Now, I had to ask him, so I now know what the blue powder is.  And it ain’t Blue Sky meth.  But I don’t think I’m going to tell you what it really is because I like the idea of the whole Wacko Wicker Wonderland; I like the mysterious aura of uncertainty that hovers over the place like The Munster’s eerie microclimate.

And anyway, I’m afraid if I divulge too many of Guy Wicker’s secrets, I might seriously piss off Yolo, or at very least the Kokovokoan mafia , and we can’t have that.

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Time To Put The ‘Chris’ Back In Christmas: Buy ‘A Rite Of Paso’ Now…

…And support the cause.  Over the years (deny it if you can, ardent acolytes) I have offered you over a million random, sometimes made-up and often very long, confusing words without seeking so much as a nickel’s worth of remuneration, even from those of you I didn’t openly insult, and now, to paraphrase the words of the immortal—if dead—JFK, the time has come for you to step forward:

‘Ask not what Chris Kassel can do for me.  Rather, ask what I  can do for Chris Kassel.’

chriskassel1@aol.com for orders of ten or more; I’ll give you a 20% discount on the list price of $12.95 (plus shipping and handling by one of my marriageable teenage daughters).

Do it now and avoid lawsuits.

 

51M2Xfr5+zL._SY344_BO1,204,203,200_

 

http://www.amazon.com/Rite-Paso-Robles-Wine-Country/dp/1494334755/ref=sr_1_1?ie=UTF8&qid=1386363975&sr=8-1&keywords=Chris+Kassel

 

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No Honor Among Wine Thieves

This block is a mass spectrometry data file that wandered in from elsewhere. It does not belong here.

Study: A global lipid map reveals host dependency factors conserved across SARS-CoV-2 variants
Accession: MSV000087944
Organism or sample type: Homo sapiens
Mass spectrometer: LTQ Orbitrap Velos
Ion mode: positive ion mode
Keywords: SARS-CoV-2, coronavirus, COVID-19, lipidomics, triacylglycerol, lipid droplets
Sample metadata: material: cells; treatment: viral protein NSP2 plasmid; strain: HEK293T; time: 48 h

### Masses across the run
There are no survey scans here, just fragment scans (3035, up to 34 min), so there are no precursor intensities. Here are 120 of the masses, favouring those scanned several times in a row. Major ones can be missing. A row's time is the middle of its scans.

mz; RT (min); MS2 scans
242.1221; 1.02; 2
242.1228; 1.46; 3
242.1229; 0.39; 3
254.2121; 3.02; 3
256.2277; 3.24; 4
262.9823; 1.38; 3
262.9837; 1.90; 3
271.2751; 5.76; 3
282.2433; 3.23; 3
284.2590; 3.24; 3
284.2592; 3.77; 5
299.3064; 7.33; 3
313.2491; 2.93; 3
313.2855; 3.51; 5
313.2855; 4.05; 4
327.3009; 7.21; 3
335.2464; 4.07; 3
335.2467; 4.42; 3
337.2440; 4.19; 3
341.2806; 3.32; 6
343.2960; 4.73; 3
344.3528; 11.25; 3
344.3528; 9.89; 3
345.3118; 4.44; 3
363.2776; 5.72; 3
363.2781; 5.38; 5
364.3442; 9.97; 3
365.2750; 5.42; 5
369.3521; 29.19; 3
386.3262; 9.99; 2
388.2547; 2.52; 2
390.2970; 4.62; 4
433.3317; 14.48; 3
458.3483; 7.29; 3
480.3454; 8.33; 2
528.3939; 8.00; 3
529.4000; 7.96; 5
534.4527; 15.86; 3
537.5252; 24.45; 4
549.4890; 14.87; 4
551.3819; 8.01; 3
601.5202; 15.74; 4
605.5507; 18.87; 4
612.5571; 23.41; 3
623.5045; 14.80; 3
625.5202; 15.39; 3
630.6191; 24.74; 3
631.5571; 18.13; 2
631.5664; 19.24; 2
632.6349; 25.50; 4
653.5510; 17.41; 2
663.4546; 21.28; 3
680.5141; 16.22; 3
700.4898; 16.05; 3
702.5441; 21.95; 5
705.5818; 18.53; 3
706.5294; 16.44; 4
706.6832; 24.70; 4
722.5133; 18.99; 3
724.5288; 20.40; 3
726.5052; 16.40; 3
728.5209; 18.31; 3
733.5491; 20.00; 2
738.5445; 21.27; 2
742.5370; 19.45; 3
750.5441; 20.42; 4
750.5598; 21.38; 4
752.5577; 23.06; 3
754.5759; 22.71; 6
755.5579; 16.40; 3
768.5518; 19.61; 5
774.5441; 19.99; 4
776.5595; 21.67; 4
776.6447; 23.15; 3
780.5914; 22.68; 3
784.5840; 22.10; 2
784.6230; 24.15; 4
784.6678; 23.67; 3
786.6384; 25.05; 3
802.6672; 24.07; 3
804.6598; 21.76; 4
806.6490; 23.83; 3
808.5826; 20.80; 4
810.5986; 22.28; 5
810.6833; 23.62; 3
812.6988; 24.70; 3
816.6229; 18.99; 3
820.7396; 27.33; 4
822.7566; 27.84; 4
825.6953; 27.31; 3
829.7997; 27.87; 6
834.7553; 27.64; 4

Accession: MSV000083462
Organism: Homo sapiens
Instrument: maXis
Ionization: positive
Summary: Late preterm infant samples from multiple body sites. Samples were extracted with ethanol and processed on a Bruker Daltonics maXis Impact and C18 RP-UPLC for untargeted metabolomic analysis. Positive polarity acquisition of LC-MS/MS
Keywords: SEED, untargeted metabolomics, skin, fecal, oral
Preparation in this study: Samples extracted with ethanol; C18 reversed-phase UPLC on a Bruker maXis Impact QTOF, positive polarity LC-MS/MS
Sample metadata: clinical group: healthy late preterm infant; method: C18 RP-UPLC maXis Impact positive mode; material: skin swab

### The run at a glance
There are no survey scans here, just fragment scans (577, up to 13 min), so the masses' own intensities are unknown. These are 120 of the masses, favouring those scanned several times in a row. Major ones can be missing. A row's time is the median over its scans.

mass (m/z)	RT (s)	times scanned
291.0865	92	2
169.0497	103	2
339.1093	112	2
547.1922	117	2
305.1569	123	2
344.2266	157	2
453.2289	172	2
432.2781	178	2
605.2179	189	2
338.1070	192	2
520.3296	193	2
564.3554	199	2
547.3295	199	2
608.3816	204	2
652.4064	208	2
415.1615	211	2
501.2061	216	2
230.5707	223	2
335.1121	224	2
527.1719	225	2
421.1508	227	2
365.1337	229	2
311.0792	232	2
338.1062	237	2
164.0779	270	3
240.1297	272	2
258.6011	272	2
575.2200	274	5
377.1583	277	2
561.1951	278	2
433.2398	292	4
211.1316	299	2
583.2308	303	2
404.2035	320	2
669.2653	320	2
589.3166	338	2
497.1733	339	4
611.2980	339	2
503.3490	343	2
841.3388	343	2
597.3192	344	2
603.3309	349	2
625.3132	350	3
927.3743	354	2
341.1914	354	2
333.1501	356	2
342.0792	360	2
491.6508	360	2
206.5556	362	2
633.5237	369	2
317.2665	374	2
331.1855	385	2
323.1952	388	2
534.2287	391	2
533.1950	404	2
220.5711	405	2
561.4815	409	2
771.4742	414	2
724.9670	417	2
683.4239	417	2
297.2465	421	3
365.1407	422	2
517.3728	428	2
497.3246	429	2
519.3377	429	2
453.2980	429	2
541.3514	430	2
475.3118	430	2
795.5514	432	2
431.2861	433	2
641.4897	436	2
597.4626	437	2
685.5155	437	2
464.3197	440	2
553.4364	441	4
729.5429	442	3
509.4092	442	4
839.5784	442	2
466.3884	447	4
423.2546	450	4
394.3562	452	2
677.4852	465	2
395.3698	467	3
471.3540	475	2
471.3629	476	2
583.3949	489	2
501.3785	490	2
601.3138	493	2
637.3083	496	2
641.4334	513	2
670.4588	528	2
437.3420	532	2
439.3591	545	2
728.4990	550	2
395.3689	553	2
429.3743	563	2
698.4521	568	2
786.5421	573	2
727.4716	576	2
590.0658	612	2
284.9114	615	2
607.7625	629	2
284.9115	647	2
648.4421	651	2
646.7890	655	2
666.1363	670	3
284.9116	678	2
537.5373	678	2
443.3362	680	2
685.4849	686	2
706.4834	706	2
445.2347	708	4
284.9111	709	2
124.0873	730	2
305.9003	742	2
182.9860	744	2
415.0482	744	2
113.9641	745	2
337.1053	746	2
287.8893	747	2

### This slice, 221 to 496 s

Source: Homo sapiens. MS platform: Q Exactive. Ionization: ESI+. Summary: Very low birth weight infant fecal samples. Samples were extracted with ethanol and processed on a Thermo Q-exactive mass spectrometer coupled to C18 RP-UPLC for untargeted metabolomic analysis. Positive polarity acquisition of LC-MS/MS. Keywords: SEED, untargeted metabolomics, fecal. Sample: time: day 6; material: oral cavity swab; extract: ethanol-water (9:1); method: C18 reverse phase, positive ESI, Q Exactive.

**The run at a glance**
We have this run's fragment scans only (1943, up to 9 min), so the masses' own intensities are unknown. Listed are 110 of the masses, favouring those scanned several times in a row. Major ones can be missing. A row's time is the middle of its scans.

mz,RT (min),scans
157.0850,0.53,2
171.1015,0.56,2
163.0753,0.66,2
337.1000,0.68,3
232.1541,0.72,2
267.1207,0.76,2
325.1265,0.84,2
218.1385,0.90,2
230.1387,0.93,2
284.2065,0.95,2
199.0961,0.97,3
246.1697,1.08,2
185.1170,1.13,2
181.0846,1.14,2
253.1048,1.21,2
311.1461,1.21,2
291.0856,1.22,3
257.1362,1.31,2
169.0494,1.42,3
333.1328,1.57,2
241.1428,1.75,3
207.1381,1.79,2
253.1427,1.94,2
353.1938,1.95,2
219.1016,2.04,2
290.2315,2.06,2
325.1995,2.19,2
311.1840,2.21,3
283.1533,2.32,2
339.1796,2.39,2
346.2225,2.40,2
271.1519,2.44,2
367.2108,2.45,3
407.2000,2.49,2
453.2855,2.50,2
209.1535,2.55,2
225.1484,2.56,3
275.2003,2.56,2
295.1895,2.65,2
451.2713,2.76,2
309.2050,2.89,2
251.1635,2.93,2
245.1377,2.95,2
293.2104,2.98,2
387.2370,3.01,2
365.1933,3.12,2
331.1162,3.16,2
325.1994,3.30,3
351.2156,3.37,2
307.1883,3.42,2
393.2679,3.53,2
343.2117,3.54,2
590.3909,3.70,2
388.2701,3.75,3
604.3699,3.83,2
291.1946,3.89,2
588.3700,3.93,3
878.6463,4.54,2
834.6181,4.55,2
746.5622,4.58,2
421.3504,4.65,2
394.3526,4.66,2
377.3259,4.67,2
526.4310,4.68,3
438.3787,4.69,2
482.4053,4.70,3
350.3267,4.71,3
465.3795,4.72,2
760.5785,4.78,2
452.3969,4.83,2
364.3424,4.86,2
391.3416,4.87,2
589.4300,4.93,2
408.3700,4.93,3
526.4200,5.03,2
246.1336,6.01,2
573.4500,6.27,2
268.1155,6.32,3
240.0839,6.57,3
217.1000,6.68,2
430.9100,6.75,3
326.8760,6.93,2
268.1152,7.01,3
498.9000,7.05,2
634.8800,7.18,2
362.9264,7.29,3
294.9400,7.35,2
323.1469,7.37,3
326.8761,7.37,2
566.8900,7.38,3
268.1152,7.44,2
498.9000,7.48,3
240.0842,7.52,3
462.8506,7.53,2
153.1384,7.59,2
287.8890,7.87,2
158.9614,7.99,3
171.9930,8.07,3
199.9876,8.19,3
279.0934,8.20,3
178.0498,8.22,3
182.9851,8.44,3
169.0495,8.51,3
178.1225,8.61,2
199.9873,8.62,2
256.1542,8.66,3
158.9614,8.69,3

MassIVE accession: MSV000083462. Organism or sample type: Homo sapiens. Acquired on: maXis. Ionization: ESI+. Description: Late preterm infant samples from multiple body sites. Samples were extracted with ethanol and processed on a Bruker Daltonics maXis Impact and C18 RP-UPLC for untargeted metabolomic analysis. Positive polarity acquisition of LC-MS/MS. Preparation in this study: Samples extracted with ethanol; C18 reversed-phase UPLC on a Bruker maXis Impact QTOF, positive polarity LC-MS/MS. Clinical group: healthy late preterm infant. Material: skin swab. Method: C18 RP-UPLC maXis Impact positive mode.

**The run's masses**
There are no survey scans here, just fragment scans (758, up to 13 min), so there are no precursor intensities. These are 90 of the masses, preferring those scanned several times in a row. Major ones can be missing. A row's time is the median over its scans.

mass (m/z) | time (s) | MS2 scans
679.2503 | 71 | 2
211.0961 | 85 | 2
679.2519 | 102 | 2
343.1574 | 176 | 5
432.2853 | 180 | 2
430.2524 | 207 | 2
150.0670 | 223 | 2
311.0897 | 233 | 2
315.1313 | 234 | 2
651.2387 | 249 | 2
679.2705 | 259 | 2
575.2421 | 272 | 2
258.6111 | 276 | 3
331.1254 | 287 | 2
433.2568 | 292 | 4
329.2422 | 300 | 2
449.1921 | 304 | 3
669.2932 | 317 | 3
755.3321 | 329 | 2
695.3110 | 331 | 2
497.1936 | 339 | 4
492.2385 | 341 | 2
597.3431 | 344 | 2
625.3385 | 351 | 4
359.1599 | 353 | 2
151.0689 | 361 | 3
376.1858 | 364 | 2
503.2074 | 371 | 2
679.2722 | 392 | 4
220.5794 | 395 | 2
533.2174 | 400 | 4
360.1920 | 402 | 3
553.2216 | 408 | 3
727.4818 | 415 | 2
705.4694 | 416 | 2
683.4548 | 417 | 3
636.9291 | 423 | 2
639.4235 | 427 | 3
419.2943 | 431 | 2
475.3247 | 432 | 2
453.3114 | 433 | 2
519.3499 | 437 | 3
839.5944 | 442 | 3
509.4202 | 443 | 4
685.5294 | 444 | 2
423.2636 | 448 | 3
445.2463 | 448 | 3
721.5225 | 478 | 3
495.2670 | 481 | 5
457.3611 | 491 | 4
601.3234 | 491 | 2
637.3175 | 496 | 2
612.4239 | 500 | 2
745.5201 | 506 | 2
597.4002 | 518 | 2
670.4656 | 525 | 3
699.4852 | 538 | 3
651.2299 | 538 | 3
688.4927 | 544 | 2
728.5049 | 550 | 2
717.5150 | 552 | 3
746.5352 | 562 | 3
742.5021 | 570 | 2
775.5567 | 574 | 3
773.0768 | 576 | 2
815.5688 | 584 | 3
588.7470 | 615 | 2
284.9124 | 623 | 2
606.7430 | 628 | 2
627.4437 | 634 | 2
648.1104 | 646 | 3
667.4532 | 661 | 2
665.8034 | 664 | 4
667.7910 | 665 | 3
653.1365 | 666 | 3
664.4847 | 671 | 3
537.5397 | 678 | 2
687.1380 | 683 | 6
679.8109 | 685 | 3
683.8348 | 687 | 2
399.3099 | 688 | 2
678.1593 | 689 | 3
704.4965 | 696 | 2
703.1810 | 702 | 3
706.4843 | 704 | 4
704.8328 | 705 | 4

I am honorable enough to admit that I stole this picture of Ron Washam

I am honorable enough to admit that I stole this picture of Ron Washam

Last week, I covered The HoseMaster of Wine’s tearful farewell speech given during an NBC Prehab interview, and it turns out that—silly me—I misheard the dirge and exaggerated his impending retirement.

By ‘exaggerated’, of course, I mean ‘totally lied about it’.

Not only is Ron Washam not retiring from wine writing, he’s not even taking a brief goddamned sabbatical to make me look better—The Green Bay Fudge Packers have apparently offered him a multi-year contract and until further notice, he intends to remain to the wine world what Aqua Net was to ‘80s glam rock:  The lacquery spritz that holds it all together.

Hair_Metal_Aquanet__OTP_by_iKojAs for me, dear and eternally trusting suckers readers, let me assure you that it takes a really big, really well-endowed man to admit when he’s not exactly one-hundred-per-cent completely right.